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English settlers, it was better to have a few good laws than many bad ones.

The patient ability of Mr. Morrin, in his interesting preface to the Calendar of the Patent and Close Rolls of Chancery in Ireland, from the 18th to the 45th of Queen Elizabeth, points out the as yet unexplored sources whence much additional light might be cast on the Irish Parliaments of the Pale. The fact I believe to be, as Sir John Davis states in his historical tract upon the Causes why no permanent impression was produced in Ireland by the invasion of Henry II., that King Henry, although possessed of abilities, had not time to accomplish his great undertaking. Sir J. Davis says :“But let us see the success of King Henry II. Doubtless his expedition was such as he might have said, with Cæsar, Veni, vidi, vici ; for upon his first arrival, his very presence, without drawing his sword, prevailed so much, as all the petty kings or great lords, within Leinster, Connaught, and Munster, submitted themselves unto him, promised to pay him tribute, and acknowledged him their sovereign lord.” And so well pleased was he with this title of the lordship of Ireland, “That he placed it, in his royal style, before the duchies of Normandy and Aquitaine ; and so, being advertised of some stirs raised by his unnatural sons in England, within five months after his first arrival he departed out of Ireland, without striking one blow, or building one castle, or planting one garrison among the Irish.' And this is that conquest of King Henry II., so much spoken of by so many writers, which, though it was in no other manner than before expressed, yet is the entire conquest of Ireland attributed unto him.'

This criticism reduces our ideas of the grandeur of the conquest of Ireland to a low estimate. The Norman king bestowed upon Ireland the common law of England. The great charter of King John was in the most formal manner confirmed to Ireland, by our Magna Charta, in the time of King Henry III. A king's letter accompanied this charter to Ireland, a copy of which is still preserved in the Record Office of the Tower of London. It runs thus :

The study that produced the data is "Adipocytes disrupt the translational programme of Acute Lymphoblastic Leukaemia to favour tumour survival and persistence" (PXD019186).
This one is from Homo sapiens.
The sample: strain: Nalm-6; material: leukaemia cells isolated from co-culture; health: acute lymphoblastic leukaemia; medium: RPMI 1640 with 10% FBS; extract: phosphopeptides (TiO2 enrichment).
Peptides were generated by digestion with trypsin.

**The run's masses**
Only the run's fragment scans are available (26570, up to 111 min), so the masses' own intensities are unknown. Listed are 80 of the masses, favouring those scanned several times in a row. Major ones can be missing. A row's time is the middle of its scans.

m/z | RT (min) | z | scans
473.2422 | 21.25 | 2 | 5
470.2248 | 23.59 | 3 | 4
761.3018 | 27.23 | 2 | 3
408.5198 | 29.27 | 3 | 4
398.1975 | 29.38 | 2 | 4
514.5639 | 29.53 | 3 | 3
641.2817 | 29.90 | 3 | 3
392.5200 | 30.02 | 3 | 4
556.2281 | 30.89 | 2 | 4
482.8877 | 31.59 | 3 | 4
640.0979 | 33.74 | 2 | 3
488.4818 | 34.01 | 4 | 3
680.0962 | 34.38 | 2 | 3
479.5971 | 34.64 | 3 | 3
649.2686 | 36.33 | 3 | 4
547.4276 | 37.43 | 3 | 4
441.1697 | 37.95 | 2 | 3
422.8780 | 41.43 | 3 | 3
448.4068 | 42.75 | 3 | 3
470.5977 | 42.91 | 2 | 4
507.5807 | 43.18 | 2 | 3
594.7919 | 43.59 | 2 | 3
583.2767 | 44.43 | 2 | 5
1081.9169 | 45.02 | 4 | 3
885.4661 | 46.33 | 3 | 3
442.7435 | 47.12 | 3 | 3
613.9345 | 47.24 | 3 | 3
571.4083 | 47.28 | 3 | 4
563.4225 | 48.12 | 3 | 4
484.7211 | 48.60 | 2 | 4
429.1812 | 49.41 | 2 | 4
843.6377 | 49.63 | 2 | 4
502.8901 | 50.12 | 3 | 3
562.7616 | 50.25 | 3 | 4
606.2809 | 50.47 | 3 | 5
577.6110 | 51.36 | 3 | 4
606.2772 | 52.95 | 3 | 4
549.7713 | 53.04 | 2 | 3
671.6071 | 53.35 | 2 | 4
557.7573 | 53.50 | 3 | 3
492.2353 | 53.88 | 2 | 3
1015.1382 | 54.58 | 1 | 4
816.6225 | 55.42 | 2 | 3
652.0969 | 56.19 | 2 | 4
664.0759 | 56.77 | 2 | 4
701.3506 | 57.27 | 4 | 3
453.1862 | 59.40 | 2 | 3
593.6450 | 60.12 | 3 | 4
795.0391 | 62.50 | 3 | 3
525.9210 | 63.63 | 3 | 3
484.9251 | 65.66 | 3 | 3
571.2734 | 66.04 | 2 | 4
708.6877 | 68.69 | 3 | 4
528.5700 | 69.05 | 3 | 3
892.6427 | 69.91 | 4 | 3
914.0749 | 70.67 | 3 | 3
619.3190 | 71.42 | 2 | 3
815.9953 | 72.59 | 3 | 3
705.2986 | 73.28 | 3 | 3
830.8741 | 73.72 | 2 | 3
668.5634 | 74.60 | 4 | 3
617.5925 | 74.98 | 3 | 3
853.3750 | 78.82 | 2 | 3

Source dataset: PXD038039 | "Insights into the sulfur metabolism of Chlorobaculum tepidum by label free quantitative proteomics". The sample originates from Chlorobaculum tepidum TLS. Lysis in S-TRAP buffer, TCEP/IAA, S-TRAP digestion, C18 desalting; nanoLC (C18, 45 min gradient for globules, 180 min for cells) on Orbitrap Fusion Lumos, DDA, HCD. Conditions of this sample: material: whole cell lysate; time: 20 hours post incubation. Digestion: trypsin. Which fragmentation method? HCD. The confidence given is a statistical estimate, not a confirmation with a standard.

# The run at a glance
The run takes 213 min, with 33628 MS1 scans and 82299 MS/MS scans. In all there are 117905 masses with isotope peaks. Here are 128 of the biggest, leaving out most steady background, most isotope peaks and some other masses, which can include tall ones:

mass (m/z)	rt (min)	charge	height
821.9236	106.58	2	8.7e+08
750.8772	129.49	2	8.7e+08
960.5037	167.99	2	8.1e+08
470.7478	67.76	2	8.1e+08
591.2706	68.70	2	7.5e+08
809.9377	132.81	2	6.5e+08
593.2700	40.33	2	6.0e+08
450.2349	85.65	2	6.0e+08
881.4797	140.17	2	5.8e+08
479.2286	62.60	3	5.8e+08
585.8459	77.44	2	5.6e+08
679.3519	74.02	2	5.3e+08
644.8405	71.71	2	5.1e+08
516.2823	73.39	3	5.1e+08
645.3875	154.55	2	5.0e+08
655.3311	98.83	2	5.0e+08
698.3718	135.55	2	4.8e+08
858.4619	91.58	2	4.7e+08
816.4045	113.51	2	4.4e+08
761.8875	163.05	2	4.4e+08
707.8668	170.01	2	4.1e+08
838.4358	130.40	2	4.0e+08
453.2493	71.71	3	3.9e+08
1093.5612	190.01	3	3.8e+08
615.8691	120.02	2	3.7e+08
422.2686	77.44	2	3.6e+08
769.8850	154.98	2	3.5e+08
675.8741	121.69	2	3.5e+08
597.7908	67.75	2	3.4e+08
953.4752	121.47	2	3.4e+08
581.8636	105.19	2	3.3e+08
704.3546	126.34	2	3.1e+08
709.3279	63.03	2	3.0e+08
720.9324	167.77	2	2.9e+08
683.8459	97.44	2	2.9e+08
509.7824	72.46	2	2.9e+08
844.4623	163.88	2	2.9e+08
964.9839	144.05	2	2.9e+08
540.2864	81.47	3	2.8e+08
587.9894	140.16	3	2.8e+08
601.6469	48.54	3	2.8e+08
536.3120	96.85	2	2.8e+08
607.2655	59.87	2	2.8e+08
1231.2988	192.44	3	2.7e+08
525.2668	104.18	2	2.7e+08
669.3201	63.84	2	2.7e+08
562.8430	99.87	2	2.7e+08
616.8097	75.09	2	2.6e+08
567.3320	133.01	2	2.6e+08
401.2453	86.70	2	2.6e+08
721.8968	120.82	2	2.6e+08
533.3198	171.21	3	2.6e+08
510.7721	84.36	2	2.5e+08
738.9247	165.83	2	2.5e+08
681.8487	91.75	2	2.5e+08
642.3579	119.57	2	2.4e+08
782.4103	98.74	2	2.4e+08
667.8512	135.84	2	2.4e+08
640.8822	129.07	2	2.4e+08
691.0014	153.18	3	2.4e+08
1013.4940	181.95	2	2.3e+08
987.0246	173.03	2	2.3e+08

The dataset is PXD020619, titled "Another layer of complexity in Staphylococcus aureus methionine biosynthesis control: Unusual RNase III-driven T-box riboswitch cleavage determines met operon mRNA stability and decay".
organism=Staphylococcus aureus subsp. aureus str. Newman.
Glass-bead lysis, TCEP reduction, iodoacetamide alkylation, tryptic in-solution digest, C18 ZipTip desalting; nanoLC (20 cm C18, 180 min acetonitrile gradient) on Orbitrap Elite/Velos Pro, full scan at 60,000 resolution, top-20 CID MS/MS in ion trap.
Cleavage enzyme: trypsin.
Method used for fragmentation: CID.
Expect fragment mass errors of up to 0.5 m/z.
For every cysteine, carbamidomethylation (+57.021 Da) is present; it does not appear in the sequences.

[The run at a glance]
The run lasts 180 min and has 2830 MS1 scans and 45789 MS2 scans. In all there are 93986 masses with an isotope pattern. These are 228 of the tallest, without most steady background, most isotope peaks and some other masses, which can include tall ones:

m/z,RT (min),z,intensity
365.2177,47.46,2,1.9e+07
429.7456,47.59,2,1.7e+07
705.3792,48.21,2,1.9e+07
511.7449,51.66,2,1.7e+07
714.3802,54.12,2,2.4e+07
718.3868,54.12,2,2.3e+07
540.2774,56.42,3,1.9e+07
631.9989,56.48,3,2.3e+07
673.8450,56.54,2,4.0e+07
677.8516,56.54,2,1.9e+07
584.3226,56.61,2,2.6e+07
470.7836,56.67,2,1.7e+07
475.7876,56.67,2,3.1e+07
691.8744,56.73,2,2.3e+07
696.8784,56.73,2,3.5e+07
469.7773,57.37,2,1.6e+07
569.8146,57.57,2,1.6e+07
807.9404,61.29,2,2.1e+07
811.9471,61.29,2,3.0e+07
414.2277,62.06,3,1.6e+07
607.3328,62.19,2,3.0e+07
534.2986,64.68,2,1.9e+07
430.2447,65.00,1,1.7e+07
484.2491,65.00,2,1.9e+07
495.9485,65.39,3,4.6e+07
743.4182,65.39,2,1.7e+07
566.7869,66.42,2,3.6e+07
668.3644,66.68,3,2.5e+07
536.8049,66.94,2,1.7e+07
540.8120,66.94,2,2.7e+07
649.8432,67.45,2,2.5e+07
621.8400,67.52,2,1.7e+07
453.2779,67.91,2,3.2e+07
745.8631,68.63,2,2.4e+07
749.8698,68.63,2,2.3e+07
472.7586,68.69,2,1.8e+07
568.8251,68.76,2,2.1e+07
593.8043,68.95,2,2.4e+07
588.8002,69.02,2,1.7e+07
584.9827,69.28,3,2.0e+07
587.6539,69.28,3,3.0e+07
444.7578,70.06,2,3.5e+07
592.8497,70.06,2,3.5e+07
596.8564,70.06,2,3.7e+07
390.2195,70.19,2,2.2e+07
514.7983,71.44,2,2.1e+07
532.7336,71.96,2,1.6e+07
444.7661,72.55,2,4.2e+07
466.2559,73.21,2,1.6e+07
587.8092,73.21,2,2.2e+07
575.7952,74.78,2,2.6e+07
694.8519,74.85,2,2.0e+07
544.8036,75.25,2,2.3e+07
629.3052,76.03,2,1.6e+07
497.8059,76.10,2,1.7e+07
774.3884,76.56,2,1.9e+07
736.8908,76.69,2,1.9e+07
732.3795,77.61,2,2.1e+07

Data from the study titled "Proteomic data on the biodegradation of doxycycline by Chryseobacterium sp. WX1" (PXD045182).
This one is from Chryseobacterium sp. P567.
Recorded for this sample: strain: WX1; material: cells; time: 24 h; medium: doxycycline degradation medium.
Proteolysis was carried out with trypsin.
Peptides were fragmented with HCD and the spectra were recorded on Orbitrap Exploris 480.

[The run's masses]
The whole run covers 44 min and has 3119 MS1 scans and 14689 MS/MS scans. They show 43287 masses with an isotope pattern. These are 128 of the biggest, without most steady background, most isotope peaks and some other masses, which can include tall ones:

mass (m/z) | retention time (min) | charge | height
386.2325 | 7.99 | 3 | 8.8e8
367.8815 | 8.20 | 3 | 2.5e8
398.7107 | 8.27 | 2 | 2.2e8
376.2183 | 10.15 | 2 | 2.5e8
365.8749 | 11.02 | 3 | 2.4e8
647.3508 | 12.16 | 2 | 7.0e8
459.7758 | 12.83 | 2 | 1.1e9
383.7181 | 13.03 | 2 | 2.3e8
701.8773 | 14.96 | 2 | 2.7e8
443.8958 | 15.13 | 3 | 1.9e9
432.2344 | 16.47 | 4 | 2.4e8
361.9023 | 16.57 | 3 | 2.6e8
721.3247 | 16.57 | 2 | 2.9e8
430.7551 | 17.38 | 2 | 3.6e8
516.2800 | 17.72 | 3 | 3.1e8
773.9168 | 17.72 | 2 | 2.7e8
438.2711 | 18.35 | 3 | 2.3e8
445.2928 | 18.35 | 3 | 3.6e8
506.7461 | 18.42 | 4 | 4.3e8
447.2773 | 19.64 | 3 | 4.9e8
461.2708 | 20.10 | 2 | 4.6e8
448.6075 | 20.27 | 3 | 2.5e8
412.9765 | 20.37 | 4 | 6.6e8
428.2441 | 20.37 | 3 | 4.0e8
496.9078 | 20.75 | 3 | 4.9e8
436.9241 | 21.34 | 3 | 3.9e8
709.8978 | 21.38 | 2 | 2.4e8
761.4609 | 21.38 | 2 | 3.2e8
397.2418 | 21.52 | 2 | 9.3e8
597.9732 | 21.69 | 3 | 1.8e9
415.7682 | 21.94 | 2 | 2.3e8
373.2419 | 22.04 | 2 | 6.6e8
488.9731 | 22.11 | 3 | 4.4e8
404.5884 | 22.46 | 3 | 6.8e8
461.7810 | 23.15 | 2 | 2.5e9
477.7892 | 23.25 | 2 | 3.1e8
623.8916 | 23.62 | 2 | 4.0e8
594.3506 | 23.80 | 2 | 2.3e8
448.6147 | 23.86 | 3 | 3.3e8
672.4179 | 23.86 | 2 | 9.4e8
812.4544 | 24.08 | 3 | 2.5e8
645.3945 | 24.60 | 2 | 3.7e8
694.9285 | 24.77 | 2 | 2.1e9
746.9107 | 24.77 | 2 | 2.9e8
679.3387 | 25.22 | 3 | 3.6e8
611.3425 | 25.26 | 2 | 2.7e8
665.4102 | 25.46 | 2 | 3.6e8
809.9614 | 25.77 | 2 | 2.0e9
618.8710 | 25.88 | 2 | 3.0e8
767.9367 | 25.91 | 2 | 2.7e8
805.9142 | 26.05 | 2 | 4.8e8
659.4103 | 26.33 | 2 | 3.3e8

The King to the Archbishops, Bishops, Abbots, Earls, Barons,

Knights, and to all his faithful subjects throughout Ireland,

Greeting :“Commending your faith in the Lord, which ye have always shown unto the lord our father, and are this day exhibiting unto us and ours, we will give, in token of your fidelity so manifest and so famous, to our kingdom of Ireland, the liberties of our kingdom of England, granted by our father and ourself out of our grace,


your heirs may perpetually rejoice: which liberties, distinctly reduced to writing by the Common Council of all our realm, we send to you, our faithful subjects.

* • Nullus liber homo capiatur, vel imprisonetur, aut dissaisiatur, aut utla getur, aut exuleter, aut aliquo modo destruetur, nec super eum ibimus, nec super eum mittemus, nisi per legale judicium parium suorum, vel per legem terræ.'

"No freeman shall be seized, or imprisoned, or outlawed, or banished, or in any way destroyed ; nor will we condemn him, nor will we imprison him, excepting by the legal judgment of his peers, or by the laws of the land.””

Thus we have proof conclusive of the spirit of liberty which from early times breathed through the laws of England; personal freedom was secured-arbitrary punishments prevented-public tribunals of justice and trial by jury were established, in conformity with a well-known and even then ancient common law.

As we had no Parliament for one hundred and forty years

in Ireland, in what manner were our forefathers governed ? That

may be answered by a sentence from the famous speech of Sir John Davis, Speaker in the Parliament of Ireland, in the reign of James I. (p. 292):" And as there is now but one common law, so for the space of one hundred and forty years after King Henry II. had taken possession of the lordship of Ireland, there was but one Parliament for both kingdoms. But the laws made in the Parliaments of England were, from time to time, transmitted hither under the great seal of that kingdom, to be proclaimed, enrolled, and executed as laws of this realm.”

We see this opinion practically shown to be correct by Lord Coke in his chapter on Ireland, in the Fourth Institute, where he states, p. 350—“ Sometimes the king of England called his nobles of Ireland to come to his Parliament of England, and by special words the Parliament of England may bind the subjects of Ireland ;” and then, with characteristic precision, sets out the entry on the Parliament roll, reciting the writ in form by which the Irish nobles were summoned to Westminster :-“10 Octobris.—Rex affectans pacificum statum terræ Hiberniæ, mandavit Ricardo de Burgo, Com. Ulton., et aliis Nobilibus terræ prædictæ, quod sint ad Parliamentum suum quod summoneri fecit apud West". in Octobris Hillarii prox., ad tractand. ibid. cum Proceribus, &c., regni sui super statu terræ prædictæ."